Roman Totenberg was the father of National Public Radio journalist Nina Totenberg, judge Amy Totenberg and businesswoman Jill Totenberg. His wife, Melanie (Shroder) Totenberg (1917–1996), was his business manager for 50 years.[11] Nina told the story of the theft and belated recovery of her father's Stradivarius in a piece for NPR.[12]

Recording career

Totenberg recorded for many labels, including Deutsche Grammophon, Telefunken, Philips, Vanguard, Musical Heritage Society, Heliodor, Remington, Da Camera, Dover, Titanic and VQR.

Ames Stradivarius

One of Totenberg's favorite instruments was the Ames Stradivarius, which he purchased for about $15,000 in 1943.[13] It was stolen from his office after a concert in May 1980. Totenberg suspected aspiring violinist Philip S. Johnson of the theft, but police at the time did not believe there was enough evidence to issue a search warrant. The instrument was recovered thirty-five years later in 2015, four years after Johnson's death, when his former wife discovered it among his effects and sought to have it appraised.[12][14]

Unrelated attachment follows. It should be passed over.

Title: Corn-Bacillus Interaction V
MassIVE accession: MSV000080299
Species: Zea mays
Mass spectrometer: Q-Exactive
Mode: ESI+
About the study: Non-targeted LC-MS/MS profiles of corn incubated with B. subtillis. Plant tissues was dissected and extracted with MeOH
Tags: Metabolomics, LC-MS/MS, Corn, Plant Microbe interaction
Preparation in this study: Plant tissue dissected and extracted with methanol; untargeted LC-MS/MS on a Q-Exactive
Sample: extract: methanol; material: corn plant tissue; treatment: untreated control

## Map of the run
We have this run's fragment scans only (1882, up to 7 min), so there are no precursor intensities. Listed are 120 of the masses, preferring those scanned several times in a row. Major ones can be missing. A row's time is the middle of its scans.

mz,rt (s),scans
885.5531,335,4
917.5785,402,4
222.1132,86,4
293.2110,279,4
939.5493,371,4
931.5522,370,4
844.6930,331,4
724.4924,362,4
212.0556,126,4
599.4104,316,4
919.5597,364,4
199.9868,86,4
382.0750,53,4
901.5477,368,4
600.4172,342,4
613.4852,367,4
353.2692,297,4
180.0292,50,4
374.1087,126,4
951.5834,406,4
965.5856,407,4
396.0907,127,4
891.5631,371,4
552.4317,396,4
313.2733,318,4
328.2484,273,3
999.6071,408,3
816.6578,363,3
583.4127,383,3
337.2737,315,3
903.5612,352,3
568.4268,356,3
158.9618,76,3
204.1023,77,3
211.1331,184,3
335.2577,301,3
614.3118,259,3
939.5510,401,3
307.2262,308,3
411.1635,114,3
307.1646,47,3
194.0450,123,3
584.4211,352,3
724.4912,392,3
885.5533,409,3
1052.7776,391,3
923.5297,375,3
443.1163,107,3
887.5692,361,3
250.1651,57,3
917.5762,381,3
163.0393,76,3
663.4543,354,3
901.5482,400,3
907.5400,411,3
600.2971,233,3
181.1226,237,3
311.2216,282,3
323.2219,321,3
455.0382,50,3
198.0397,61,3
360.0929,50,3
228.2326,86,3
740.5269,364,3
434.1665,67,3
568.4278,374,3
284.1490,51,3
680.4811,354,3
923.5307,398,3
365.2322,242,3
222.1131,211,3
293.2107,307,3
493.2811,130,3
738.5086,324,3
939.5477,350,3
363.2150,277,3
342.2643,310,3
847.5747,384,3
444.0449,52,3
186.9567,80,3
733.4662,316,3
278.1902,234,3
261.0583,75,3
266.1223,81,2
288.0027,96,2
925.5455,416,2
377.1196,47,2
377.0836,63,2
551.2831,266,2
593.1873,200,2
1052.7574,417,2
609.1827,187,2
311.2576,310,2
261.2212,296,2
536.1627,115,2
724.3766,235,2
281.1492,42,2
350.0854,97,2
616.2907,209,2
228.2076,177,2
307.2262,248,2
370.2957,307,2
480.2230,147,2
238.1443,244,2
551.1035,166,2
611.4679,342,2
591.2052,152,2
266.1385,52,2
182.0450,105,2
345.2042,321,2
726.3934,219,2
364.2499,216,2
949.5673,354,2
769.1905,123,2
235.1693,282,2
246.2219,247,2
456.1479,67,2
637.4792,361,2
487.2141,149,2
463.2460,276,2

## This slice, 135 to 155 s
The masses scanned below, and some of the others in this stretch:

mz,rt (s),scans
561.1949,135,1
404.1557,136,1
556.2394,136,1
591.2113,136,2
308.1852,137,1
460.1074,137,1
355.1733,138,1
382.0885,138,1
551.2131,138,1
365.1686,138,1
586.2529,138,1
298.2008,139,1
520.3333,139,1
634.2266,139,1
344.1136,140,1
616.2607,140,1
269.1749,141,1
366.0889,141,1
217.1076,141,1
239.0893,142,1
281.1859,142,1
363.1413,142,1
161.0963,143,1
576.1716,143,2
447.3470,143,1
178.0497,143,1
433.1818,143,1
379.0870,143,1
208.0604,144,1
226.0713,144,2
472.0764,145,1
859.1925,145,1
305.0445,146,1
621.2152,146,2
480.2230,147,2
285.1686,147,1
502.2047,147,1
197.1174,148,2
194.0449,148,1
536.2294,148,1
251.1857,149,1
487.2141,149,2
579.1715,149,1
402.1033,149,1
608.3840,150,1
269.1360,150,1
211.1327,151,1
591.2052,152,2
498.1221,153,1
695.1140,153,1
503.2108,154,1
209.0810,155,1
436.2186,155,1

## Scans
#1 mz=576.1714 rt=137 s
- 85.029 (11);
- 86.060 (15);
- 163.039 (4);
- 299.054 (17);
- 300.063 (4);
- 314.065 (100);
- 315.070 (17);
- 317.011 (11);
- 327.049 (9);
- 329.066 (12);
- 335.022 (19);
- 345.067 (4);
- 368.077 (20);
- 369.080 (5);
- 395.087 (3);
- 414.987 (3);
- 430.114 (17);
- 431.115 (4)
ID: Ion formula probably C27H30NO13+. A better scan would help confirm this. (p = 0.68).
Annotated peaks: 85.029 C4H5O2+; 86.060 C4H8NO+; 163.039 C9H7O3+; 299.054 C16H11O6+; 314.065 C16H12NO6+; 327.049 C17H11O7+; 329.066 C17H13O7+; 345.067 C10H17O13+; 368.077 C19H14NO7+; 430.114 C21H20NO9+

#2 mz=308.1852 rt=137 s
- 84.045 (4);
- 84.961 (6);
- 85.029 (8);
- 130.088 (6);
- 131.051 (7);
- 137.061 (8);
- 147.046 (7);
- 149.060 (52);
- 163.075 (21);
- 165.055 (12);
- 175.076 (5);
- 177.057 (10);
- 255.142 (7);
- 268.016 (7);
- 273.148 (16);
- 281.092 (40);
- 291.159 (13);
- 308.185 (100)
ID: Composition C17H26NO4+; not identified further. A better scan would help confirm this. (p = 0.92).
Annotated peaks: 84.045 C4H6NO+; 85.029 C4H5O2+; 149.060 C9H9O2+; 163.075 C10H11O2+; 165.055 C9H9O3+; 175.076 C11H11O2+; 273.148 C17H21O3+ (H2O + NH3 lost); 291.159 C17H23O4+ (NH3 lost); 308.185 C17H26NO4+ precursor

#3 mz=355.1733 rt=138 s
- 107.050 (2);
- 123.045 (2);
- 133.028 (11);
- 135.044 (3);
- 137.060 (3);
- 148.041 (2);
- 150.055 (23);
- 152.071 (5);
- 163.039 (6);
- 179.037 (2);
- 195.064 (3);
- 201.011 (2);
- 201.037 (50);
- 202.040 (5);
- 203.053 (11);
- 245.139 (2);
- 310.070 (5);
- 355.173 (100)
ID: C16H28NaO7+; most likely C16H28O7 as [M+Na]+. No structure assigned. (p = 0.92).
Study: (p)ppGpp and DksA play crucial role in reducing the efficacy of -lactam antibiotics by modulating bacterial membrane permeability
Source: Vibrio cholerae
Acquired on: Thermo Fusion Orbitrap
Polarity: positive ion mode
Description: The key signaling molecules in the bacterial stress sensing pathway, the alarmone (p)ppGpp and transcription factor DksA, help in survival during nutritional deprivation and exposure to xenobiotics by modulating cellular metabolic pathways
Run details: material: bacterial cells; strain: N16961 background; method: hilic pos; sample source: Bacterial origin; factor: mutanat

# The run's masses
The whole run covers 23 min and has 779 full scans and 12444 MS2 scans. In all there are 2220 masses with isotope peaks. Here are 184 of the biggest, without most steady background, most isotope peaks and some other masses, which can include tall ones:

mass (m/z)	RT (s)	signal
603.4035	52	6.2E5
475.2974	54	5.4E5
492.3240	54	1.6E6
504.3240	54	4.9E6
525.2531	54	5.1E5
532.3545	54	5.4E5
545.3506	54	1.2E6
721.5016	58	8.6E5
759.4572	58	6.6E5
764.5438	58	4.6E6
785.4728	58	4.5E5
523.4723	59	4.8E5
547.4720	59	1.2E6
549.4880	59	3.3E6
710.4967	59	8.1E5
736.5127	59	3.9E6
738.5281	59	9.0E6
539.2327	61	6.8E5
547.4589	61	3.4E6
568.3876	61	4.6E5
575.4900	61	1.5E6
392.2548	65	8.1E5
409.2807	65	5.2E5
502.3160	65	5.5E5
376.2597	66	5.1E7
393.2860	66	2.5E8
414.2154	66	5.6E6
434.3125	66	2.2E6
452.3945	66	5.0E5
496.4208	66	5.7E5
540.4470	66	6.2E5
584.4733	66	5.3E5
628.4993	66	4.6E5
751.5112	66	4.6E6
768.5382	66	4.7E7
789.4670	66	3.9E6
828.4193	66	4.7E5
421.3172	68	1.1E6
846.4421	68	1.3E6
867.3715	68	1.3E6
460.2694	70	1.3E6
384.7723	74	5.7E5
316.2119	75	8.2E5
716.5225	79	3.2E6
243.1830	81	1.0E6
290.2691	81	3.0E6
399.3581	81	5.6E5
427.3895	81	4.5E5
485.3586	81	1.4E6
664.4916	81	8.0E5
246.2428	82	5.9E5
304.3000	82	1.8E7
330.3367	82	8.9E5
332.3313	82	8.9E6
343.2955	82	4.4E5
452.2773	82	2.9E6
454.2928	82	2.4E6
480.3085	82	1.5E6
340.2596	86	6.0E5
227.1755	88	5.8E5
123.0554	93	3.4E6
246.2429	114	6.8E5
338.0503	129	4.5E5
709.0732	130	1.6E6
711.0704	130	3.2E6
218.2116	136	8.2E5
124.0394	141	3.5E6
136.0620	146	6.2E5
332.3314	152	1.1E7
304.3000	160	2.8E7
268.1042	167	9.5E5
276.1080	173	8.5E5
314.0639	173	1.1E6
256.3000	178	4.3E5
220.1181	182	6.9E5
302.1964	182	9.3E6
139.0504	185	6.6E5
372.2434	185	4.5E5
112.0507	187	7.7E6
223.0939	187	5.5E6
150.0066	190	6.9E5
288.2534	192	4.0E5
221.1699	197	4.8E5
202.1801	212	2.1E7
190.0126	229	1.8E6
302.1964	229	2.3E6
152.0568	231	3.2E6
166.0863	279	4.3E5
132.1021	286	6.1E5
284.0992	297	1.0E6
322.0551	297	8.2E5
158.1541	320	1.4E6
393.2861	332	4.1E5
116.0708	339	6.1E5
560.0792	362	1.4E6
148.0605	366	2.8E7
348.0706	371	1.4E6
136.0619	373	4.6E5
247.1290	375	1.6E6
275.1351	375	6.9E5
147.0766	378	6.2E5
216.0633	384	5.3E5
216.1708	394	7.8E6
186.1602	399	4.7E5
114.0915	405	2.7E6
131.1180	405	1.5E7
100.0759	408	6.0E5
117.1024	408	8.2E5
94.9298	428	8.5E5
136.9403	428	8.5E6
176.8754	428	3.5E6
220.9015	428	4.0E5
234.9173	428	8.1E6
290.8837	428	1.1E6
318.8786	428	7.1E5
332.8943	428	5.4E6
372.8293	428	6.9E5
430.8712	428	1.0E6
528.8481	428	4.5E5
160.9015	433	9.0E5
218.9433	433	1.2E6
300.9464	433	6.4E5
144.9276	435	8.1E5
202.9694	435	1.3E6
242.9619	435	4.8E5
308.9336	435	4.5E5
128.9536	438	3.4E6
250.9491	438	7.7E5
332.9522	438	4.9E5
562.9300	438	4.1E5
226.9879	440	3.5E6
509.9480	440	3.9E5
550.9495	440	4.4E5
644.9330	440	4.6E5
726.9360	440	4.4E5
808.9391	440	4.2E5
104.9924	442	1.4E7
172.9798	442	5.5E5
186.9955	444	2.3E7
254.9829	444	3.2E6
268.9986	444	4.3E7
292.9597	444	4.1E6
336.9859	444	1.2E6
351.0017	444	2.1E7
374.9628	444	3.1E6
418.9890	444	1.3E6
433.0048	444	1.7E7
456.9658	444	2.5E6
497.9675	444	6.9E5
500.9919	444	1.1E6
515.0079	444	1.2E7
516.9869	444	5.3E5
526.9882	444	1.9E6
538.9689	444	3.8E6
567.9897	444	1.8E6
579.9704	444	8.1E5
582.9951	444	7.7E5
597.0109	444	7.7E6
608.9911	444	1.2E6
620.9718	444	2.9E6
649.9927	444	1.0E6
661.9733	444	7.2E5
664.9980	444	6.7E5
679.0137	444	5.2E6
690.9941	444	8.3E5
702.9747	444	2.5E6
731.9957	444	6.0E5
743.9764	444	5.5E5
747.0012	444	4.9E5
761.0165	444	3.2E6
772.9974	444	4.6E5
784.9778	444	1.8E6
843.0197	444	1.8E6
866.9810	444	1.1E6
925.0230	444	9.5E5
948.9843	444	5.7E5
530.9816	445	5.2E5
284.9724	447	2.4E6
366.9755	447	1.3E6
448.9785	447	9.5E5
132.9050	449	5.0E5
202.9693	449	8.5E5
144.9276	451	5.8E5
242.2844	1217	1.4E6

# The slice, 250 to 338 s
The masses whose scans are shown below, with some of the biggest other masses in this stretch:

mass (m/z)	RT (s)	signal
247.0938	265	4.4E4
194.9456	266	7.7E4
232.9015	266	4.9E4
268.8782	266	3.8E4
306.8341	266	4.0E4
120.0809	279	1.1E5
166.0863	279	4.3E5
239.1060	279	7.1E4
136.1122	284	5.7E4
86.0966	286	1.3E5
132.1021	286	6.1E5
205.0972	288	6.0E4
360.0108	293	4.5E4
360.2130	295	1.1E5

The recovered instrument was returned to Totenberg's daughters in a formal ceremony by the US Attorney's Office on August 6, 2015, after which it was to be restored to playing condition.[14] The family stated that they planned to sell the instrument after it had been restored. According to Nina Totenberg, “We’re going to make sure that it’s in the hands of another great artist who will play it in concert halls all over the world. All of us feel very strongly that the voice has been stilled for too long.”[15]


  1. Eichler, Jeremy (8 May 2012). "Roman Totenberg, renowned violinist, dies at 101". Boston Globe. Retrieved 8 May 2012.
  2. Weber, Bruce (8 May 2012) '"Roman Totenberg, Violinist and Teacher, Dies at 101". 'New York Times Retrieved 9 May 2012.
  3. Roman Totenberg Interview: I was born in Warsaw. The date is very easy to remember – 1-1-11.